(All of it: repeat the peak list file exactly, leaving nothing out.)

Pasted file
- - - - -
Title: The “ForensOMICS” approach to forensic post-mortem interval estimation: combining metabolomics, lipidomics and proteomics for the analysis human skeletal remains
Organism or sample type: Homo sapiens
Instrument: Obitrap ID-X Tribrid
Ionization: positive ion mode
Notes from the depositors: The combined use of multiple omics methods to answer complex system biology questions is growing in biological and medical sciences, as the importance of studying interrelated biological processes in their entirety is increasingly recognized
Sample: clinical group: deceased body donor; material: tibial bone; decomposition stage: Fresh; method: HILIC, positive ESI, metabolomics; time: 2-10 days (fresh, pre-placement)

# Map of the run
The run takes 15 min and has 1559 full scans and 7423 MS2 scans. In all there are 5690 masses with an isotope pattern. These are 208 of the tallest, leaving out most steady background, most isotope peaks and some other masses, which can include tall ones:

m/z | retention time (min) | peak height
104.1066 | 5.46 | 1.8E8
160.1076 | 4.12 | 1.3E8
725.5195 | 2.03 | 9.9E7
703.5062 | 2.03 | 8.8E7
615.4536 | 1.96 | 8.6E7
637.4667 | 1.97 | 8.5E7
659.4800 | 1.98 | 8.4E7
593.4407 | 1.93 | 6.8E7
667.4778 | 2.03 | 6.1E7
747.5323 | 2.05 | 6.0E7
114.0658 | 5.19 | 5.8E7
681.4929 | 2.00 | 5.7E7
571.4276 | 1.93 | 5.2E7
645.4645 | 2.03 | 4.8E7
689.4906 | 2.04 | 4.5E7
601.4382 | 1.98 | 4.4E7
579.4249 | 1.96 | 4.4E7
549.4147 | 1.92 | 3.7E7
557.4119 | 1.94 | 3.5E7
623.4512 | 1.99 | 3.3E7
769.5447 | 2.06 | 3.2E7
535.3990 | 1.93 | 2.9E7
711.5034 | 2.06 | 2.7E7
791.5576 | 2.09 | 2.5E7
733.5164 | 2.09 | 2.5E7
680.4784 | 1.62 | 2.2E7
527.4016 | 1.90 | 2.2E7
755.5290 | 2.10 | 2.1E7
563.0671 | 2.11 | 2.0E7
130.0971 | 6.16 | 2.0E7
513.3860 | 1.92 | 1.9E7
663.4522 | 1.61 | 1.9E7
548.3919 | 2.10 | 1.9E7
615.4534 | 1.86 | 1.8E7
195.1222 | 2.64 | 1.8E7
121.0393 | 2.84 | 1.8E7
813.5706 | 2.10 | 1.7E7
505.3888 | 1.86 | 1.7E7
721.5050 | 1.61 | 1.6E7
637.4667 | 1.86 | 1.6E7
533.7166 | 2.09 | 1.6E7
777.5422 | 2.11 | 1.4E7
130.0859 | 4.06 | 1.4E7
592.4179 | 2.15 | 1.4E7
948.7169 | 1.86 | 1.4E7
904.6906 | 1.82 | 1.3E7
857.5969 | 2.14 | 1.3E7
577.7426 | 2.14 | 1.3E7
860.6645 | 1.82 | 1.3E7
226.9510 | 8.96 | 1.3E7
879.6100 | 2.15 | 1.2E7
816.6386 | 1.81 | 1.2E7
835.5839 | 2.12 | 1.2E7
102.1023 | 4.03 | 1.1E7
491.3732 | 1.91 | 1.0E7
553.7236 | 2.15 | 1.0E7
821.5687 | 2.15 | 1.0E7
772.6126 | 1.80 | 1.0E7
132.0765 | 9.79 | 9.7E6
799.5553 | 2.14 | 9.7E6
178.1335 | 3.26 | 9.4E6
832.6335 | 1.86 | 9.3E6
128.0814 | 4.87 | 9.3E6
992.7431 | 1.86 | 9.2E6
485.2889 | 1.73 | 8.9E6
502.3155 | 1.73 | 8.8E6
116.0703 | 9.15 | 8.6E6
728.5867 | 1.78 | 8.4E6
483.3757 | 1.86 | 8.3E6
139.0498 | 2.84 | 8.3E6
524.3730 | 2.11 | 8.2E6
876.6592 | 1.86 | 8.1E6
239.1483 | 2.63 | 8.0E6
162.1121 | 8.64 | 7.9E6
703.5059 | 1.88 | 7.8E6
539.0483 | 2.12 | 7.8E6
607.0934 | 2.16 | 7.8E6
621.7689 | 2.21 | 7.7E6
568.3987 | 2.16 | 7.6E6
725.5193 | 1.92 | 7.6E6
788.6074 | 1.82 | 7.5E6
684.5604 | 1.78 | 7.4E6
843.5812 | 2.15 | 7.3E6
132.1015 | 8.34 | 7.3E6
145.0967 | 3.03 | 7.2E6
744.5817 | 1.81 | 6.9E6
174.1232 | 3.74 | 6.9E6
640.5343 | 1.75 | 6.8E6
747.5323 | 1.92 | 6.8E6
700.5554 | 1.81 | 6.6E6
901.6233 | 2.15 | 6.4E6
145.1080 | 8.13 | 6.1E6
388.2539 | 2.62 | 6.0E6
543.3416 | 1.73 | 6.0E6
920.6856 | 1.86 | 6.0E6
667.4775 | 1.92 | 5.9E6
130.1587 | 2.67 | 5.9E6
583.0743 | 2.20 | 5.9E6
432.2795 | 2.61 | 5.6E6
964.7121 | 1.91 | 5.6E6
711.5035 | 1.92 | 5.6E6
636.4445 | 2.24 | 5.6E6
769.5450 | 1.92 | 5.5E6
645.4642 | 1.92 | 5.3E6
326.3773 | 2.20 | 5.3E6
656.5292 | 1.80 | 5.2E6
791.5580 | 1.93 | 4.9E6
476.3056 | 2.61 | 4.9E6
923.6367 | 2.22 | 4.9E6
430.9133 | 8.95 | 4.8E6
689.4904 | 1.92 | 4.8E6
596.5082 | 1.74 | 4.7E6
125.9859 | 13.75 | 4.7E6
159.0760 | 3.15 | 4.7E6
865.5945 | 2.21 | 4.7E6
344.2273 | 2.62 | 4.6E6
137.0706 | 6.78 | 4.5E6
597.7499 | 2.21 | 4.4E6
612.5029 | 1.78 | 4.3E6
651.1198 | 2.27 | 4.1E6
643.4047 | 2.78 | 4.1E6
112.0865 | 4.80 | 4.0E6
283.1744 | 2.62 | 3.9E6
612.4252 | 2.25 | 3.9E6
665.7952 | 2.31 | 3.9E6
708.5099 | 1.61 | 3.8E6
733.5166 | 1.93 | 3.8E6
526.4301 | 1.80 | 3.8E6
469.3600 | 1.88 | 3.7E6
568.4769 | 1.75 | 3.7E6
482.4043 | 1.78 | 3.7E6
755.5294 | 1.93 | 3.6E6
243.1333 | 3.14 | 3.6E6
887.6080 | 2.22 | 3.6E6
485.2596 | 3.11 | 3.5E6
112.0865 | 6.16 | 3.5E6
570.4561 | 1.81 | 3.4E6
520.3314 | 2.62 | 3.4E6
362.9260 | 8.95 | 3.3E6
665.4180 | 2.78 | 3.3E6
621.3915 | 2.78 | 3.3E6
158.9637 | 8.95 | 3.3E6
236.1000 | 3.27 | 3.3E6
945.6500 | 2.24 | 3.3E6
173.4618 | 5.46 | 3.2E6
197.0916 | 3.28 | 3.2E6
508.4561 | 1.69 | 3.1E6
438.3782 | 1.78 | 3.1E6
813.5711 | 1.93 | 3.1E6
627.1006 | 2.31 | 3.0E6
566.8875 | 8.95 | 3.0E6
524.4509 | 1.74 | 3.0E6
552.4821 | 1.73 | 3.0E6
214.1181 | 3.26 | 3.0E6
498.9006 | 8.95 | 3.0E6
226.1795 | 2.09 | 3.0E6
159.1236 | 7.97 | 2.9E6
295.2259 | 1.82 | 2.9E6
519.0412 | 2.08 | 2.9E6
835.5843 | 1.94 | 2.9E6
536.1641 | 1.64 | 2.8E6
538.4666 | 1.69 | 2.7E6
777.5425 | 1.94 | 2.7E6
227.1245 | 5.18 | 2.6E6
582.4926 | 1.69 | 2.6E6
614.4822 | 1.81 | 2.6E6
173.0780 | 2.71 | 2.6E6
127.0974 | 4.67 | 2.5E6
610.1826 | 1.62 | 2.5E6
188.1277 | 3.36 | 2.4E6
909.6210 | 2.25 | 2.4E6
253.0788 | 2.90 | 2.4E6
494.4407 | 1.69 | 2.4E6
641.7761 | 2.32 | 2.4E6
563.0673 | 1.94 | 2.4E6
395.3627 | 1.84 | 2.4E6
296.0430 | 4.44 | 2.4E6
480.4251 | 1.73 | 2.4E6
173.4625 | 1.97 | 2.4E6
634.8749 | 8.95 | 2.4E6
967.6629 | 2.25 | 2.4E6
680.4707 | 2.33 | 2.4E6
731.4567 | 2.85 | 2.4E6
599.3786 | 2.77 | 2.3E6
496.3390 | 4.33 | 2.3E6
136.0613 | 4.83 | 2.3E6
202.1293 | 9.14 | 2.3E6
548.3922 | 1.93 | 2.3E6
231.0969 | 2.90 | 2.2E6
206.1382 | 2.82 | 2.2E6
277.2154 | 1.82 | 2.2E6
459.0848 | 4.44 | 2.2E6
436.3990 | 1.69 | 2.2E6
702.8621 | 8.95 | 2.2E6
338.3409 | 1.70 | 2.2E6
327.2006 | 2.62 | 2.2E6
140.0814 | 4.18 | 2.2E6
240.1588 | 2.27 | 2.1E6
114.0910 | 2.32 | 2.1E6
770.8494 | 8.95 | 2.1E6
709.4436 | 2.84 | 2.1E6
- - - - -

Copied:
Title: The “ForensOMICS” approach to forensic post-mortem interval estimation: combining metabolomics, lipidomics and proteomics for the analysis human skeletal remains
Organism or sample type: Homo sapiens
Instrument: Obitrap ID-X Tribrid
Ionization: positive ion mode
Notes from the depositors: The combined use of multiple omics methods to answer complex system biology questions is growing in biological and medical sciences, as the importance of studying interrelated biological processes in their entirety is increasingly recognized
Sample: clinical group: deceased body donor; material: tibial bone; decomposition stage: Fresh; method: HILIC, positive ESI, metabolomics; time: 2-10 days (fresh, pre-placement)

# Map of the run
The run takes 15 min and has 1559 full scans and 7423 MS2 scans. In all there are 5690 masses with an isotope pattern. These are 208 of the tallest, leaving out most steady background, most isotope peaks and some other masses, which can include tall ones:

m/z | retention time (min) | peak height
104.1066 | 5.46 | 1.8E8
160.1076 | 4.12 | 1.3E8
725.5195 | 2.03 | 9.9E7
703.5062 | 2.03 | 8.8E7
615.4536 | 1.96 | 8.6E7
637.4667 | 1.97 | 8.5E7
659.4800 | 1.98 | 8.4E7
593.4407 | 1.93 | 6.8E7
667.4778 | 2.03 | 6.1E7
747.5323 | 2.05 | 6.0E7
114.0658 | 5.19 | 5.8E7
681.4929 | 2.00 | 5.7E7
571.4276 | 1.93 | 5.2E7
645.4645 | 2.03 | 4.8E7
689.4906 | 2.04 | 4.5E7
601.4382 | 1.98 | 4.4E7
579.4249 | 1.96 | 4.4E7
549.4147 | 1.92 | 3.7E7
557.4119 | 1.94 | 3.5E7
623.4512 | 1.99 | 3.3E7
769.5447 | 2.06 | 3.2E7
535.3990 | 1.93 | 2.9E7
711.5034 | 2.06 | 2.7E7
791.5576 | 2.09 | 2.5E7
733.5164 | 2.09 | 2.5E7
680.4784 | 1.62 | 2.2E7
527.4016 | 1.90 | 2.2E7
755.5290 | 2.10 | 2.1E7
563.0671 | 2.11 | 2.0E7
130.0971 | 6.16 | 2.0E7
513.3860 | 1.92 | 1.9E7
663.4522 | 1.61 | 1.9E7
548.3919 | 2.10 | 1.9E7
615.4534 | 1.86 | 1.8E7
195.1222 | 2.64 | 1.8E7
121.0393 | 2.84 | 1.8E7
813.5706 | 2.10 | 1.7E7
505.3888 | 1.86 | 1.7E7
721.5050 | 1.61 | 1.6E7
637.4667 | 1.86 | 1.6E7
533.7166 | 2.09 | 1.6E7
777.5422 | 2.11 | 1.4E7
130.0859 | 4.06 | 1.4E7
592.4179 | 2.15 | 1.4E7
948.7169 | 1.86 | 1.4E7
904.6906 | 1.82 | 1.3E7
857.5969 | 2.14 | 1.3E7
577.7426 | 2.14 | 1.3E7
860.6645 | 1.82 | 1.3E7
226.9510 | 8.96 | 1.3E7
879.6100 | 2.15 | 1.2E7
816.6386 | 1.81 | 1.2E7
835.5839 | 2.12 | 1.2E7
102.1023 | 4.03 | 1.1E7
491.3732 | 1.91 | 1.0E7
553.7236 | 2.15 | 1.0E7
821.5687 | 2.15 | 1.0E7
772.6126 | 1.80 | 1.0E7
132.0765 | 9.79 | 9.7E6
799.5553 | 2.14 | 9.7E6
178.1335 | 3.26 | 9.4E6
832.6335 | 1.86 | 9.3E6
128.0814 | 4.87 | 9.3E6
992.7431 | 1.86 | 9.2E6
485.2889 | 1.73 | 8.9E6
502.3155 | 1.73 | 8.8E6
116.0703 | 9.15 | 8.6E6
728.5867 | 1.78 | 8.4E6
483.3757 | 1.86 | 8.3E6
139.0498 | 2.84 | 8.3E6
524.3730 | 2.11 | 8.2E6
876.6592 | 1.86 | 8.1E6
239.1483 | 2.63 | 8.0E6
162.1121 | 8.64 | 7.9E6
703.5059 | 1.88 | 7.8E6
539.0483 | 2.12 | 7.8E6
607.0934 | 2.16 | 7.8E6
621.7689 | 2.21 | 7.7E6
568.3987 | 2.16 | 7.6E6
725.5193 | 1.92 | 7.6E6
788.6074 | 1.82 | 7.5E6
684.5604 | 1.78 | 7.4E6
843.5812 | 2.15 | 7.3E6
132.1015 | 8.34 | 7.3E6
145.0967 | 3.03 | 7.2E6
744.5817 | 1.81 | 6.9E6
174.1232 | 3.74 | 6.9E6
640.5343 | 1.75 | 6.8E6
747.5323 | 1.92 | 6.8E6
700.5554 | 1.81 | 6.6E6
901.6233 | 2.15 | 6.4E6
145.1080 | 8.13 | 6.1E6
388.2539 | 2.62 | 6.0E6
543.3416 | 1.73 | 6.0E6
920.6856 | 1.86 | 6.0E6
667.4775 | 1.92 | 5.9E6
130.1587 | 2.67 | 5.9E6
583.0743 | 2.20 | 5.9E6
432.2795 | 2.61 | 5.6E6
964.7121 | 1.91 | 5.6E6
711.5035 | 1.92 | 5.6E6
636.4445 | 2.24 | 5.6E6
769.5450 | 1.92 | 5.5E6
645.4642 | 1.92 | 5.3E6
326.3773 | 2.20 | 5.3E6
656.5292 | 1.80 | 5.2E6
791.5580 | 1.93 | 4.9E6
476.3056 | 2.61 | 4.9E6
923.6367 | 2.22 | 4.9E6
430.9133 | 8.95 | 4.8E6
689.4904 | 1.92 | 4.8E6
596.5082 | 1.74 | 4.7E6
125.9859 | 13.75 | 4.7E6
159.0760 | 3.15 | 4.7E6
865.5945 | 2.21 | 4.7E6
344.2273 | 2.62 | 4.6E6
137.0706 | 6.78 | 4.5E6
597.7499 | 2.21 | 4.4E6
612.5029 | 1.78 | 4.3E6
651.1198 | 2.27 | 4.1E6
643.4047 | 2.78 | 4.1E6
112.0865 | 4.80 | 4.0E6
283.1744 | 2.62 | 3.9E6
612.4252 | 2.25 | 3.9E6
665.7952 | 2.31 | 3.9E6
708.5099 | 1.61 | 3.8E6
733.5166 | 1.93 | 3.8E6
526.4301 | 1.80 | 3.8E6
469.3600 | 1.88 | 3.7E6
568.4769 | 1.75 | 3.7E6
482.4043 | 1.78 | 3.7E6
755.5294 | 1.93 | 3.6E6
243.1333 | 3.14 | 3.6E6
887.6080 | 2.22 | 3.6E6
485.2596 | 3.11 | 3.5E6
112.0865 | 6.16 | 3.5E6
570.4561 | 1.81 | 3.4E6
520.3314 | 2.62 | 3.4E6
362.9260 | 8.95 | 3.3E6
665.4180 | 2.78 | 3.3E6
621.3915 | 2.78 | 3.3E6
158.9637 | 8.95 | 3.3E6
236.1000 | 3.27 | 3.3E6
945.6500 | 2.24 | 3.3E6
173.4618 | 5.46 | 3.2E6
197.0916 | 3.28 | 3.2E6
508.4561 | 1.69 | 3.1E6
438.3782 | 1.78 | 3.1E6
813.5711 | 1.93 | 3.1E6
627.1006 | 2.31 | 3.0E6
566.8875 | 8.95 | 3.0E6
524.4509 | 1.74 | 3.0E6
552.4821 | 1.73 | 3.0E6
214.1181 | 3.26 | 3.0E6
498.9006 | 8.95 | 3.0E6
226.1795 | 2.09 | 3.0E6
159.1236 | 7.97 | 2.9E6
295.2259 | 1.82 | 2.9E6
519.0412 | 2.08 | 2.9E6
835.5843 | 1.94 | 2.9E6
536.1641 | 1.64 | 2.8E6
538.4666 | 1.69 | 2.7E6
777.5425 | 1.94 | 2.7E6
227.1245 | 5.18 | 2.6E6
582.4926 | 1.69 | 2.6E6
614.4822 | 1.81 | 2.6E6
173.0780 | 2.71 | 2.6E6
127.0974 | 4.67 | 2.5E6
610.1826 | 1.62 | 2.5E6
188.1277 | 3.36 | 2.4E6
909.6210 | 2.25 | 2.4E6
253.0788 | 2.90 | 2.4E6
494.4407 | 1.69 | 2.4E6
641.7761 | 2.32 | 2.4E6
563.0673 | 1.94 | 2.4E6
395.3627 | 1.84 | 2.4E6
296.0430 | 4.44 | 2.4E6
480.4251 | 1.73 | 2.4E6
173.4625 | 1.97 | 2.4E6
634.8749 | 8.95 | 2.4E6
967.6629 | 2.25 | 2.4E6
680.4707 | 2.33 | 2.4E6
731.4567 | 2.85 | 2.4E6
599.3786 | 2.77 | 2.3E6
496.3390 | 4.33 | 2.3E6
136.0613 | 4.83 | 2.3E6
202.1293 | 9.14 | 2.3E6
548.3922 | 1.93 | 2.3E6
231.0969 | 2.90 | 2.2E6
206.1382 | 2.82 | 2.2E6
277.2154 | 1.82 | 2.2E6
459.0848 | 4.44 | 2.2E6
436.3990 | 1.69 | 2.2E6
702.8621 | 8.95 | 2.2E6
338.3409 | 1.70 | 2.2E6
327.2006 | 2.62 | 2.2E6
140.0814 | 4.18 | 2.2E6
240.1588 | 2.27 | 2.1E6
114.0910 | 2.32 | 2.1E6
770.8494 | 8.95 | 2.1E6
709.4436 | 2.84 | 2.1E6